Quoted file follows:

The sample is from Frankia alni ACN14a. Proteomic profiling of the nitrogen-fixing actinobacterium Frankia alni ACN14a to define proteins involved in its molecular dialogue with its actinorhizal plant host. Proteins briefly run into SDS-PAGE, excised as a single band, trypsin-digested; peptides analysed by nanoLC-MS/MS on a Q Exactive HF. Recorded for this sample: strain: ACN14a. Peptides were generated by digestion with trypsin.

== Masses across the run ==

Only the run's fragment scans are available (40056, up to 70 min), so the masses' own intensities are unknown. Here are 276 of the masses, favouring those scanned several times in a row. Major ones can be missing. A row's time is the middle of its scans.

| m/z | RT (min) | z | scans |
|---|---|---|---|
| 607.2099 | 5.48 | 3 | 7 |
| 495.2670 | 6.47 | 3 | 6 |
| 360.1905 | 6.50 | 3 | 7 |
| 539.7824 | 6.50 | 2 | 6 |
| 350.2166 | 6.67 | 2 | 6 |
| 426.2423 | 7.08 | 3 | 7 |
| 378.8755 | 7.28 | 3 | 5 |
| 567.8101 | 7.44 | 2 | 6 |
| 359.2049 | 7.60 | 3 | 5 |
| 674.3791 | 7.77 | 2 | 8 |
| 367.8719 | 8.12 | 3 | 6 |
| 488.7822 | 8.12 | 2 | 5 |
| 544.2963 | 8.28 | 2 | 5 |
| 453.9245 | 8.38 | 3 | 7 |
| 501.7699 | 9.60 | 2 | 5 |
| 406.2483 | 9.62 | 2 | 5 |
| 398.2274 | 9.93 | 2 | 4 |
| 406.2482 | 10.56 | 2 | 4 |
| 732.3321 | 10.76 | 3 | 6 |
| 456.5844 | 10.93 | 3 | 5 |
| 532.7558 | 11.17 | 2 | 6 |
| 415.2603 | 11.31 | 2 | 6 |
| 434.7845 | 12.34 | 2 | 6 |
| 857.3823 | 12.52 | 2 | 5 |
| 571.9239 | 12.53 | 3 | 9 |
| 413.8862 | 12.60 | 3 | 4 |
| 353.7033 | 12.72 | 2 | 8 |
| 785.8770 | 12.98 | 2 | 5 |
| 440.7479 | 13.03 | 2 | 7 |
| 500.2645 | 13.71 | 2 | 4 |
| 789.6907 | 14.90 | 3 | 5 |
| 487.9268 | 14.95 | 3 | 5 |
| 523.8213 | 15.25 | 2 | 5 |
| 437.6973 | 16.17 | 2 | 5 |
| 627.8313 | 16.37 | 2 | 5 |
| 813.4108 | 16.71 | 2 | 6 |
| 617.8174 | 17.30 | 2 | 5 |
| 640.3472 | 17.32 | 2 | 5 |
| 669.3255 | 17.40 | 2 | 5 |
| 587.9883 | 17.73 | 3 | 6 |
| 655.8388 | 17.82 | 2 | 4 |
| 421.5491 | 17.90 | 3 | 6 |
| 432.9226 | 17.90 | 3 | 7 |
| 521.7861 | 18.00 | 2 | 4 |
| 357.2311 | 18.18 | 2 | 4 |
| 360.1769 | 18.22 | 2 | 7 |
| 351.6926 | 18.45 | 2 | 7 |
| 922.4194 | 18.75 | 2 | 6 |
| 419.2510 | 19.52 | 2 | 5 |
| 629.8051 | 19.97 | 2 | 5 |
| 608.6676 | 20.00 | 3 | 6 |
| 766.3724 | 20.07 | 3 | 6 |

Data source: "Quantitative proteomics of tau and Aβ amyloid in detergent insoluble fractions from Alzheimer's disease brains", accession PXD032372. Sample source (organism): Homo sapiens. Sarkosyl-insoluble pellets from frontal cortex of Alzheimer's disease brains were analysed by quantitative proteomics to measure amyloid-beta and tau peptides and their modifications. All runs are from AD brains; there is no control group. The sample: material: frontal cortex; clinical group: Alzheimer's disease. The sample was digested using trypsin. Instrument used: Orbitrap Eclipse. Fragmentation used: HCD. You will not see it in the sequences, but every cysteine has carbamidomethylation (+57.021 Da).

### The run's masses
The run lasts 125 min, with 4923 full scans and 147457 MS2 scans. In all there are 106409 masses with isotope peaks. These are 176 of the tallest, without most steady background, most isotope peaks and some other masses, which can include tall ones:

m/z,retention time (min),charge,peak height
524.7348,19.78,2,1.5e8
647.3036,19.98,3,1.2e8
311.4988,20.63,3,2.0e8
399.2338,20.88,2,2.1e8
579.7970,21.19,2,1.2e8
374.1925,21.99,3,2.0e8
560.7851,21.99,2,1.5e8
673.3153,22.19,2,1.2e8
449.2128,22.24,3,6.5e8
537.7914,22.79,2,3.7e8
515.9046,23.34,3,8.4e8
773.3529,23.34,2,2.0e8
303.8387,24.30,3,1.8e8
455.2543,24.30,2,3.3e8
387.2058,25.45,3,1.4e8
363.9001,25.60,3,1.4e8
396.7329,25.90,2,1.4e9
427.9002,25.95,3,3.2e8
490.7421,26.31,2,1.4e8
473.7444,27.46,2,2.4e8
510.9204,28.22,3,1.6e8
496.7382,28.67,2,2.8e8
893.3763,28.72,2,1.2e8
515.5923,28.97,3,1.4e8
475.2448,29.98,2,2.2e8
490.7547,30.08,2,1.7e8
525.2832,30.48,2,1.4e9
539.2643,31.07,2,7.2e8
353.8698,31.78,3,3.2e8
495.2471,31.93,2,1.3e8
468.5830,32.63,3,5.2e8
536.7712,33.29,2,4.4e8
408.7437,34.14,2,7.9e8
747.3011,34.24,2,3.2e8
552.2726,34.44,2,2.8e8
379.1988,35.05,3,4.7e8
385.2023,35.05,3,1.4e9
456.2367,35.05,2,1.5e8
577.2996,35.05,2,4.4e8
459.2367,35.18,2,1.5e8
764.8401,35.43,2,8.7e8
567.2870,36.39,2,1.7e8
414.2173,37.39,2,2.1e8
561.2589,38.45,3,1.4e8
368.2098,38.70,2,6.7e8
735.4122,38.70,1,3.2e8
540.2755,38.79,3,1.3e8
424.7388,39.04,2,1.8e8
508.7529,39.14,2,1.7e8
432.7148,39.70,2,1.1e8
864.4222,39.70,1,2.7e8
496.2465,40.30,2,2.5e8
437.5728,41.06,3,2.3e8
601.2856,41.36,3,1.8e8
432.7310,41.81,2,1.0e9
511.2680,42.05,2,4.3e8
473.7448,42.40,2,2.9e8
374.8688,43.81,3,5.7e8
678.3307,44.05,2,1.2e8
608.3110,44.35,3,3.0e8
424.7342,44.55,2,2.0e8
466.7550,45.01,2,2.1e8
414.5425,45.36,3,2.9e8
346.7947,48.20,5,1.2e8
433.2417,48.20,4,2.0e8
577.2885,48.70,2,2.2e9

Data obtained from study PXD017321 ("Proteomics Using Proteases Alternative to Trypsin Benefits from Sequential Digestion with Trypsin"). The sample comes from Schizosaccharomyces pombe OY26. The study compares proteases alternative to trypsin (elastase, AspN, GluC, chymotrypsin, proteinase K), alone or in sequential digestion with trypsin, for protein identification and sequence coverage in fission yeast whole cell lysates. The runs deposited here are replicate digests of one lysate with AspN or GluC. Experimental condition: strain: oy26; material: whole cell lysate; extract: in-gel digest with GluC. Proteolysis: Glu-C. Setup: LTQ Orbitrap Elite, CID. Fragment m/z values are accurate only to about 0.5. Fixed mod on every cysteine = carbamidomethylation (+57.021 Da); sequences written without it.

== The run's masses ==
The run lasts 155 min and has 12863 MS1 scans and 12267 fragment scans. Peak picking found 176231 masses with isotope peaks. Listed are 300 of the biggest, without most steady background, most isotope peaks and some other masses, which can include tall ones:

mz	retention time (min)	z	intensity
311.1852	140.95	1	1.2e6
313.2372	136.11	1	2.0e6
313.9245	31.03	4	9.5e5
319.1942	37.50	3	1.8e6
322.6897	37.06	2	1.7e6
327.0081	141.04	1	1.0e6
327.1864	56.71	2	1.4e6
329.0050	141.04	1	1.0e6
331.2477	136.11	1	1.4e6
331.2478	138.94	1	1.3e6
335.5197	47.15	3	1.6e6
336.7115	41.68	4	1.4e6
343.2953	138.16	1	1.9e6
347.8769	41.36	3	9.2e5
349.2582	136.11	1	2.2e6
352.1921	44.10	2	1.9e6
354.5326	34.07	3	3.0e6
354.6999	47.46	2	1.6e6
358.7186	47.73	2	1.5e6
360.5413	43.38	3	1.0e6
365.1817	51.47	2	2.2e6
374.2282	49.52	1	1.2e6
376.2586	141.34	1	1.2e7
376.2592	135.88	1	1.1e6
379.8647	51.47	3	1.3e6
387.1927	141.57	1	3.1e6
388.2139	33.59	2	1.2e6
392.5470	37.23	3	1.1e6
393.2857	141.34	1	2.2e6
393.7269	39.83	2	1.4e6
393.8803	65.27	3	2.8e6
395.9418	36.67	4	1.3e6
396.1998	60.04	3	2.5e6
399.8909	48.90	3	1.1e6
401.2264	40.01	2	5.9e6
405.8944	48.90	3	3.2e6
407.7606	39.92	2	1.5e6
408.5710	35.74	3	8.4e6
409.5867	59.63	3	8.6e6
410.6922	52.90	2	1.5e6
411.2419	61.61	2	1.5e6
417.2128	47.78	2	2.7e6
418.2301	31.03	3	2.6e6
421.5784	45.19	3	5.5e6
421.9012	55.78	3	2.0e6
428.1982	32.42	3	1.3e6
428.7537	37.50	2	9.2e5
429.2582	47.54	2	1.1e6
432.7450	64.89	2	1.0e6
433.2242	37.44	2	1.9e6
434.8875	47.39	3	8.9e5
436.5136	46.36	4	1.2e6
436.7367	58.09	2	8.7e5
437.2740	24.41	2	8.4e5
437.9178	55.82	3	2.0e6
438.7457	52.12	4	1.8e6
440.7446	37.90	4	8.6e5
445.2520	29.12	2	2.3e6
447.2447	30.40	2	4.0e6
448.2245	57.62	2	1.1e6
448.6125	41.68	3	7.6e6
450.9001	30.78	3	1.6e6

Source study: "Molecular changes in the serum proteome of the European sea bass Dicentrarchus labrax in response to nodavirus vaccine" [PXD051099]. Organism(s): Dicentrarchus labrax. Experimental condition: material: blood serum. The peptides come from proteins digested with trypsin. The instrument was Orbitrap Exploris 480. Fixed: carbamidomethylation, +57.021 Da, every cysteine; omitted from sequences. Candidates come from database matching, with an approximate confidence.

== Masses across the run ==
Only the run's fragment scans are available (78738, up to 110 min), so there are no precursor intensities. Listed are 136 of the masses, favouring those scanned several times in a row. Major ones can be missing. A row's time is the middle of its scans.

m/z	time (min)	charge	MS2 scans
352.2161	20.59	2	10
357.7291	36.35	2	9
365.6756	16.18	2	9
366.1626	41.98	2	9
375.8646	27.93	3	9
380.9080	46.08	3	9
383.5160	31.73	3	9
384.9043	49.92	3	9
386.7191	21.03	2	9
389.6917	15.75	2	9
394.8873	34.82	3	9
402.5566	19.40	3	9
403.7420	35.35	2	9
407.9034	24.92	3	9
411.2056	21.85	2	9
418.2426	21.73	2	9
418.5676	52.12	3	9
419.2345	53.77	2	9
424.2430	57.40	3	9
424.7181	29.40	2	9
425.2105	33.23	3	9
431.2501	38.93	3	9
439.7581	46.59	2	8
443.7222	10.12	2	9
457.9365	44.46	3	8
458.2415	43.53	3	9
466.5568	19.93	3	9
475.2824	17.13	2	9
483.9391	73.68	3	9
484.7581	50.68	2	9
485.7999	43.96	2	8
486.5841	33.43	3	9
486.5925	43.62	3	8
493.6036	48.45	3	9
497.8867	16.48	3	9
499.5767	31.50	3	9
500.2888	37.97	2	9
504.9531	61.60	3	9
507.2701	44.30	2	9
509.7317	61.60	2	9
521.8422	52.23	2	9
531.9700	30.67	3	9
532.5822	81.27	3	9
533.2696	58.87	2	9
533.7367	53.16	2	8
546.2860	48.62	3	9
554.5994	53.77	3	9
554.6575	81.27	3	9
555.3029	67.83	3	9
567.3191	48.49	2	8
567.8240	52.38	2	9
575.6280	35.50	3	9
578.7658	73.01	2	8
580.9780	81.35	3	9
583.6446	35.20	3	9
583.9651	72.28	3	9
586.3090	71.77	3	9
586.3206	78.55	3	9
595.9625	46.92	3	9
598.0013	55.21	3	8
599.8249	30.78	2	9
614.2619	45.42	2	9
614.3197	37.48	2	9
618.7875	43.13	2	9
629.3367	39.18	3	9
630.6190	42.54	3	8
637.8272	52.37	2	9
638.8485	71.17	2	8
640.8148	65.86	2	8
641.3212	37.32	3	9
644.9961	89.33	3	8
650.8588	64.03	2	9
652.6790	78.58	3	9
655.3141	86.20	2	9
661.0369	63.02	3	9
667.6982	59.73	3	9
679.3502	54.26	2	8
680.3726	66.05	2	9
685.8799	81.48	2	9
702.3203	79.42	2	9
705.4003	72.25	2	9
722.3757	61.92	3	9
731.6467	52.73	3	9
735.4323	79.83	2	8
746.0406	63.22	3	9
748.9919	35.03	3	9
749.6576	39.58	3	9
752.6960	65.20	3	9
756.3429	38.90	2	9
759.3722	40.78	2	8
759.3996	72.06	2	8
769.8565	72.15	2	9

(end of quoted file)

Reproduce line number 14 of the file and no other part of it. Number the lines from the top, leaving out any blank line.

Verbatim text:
| 359.2049 | 7.60 | 3 | 5 |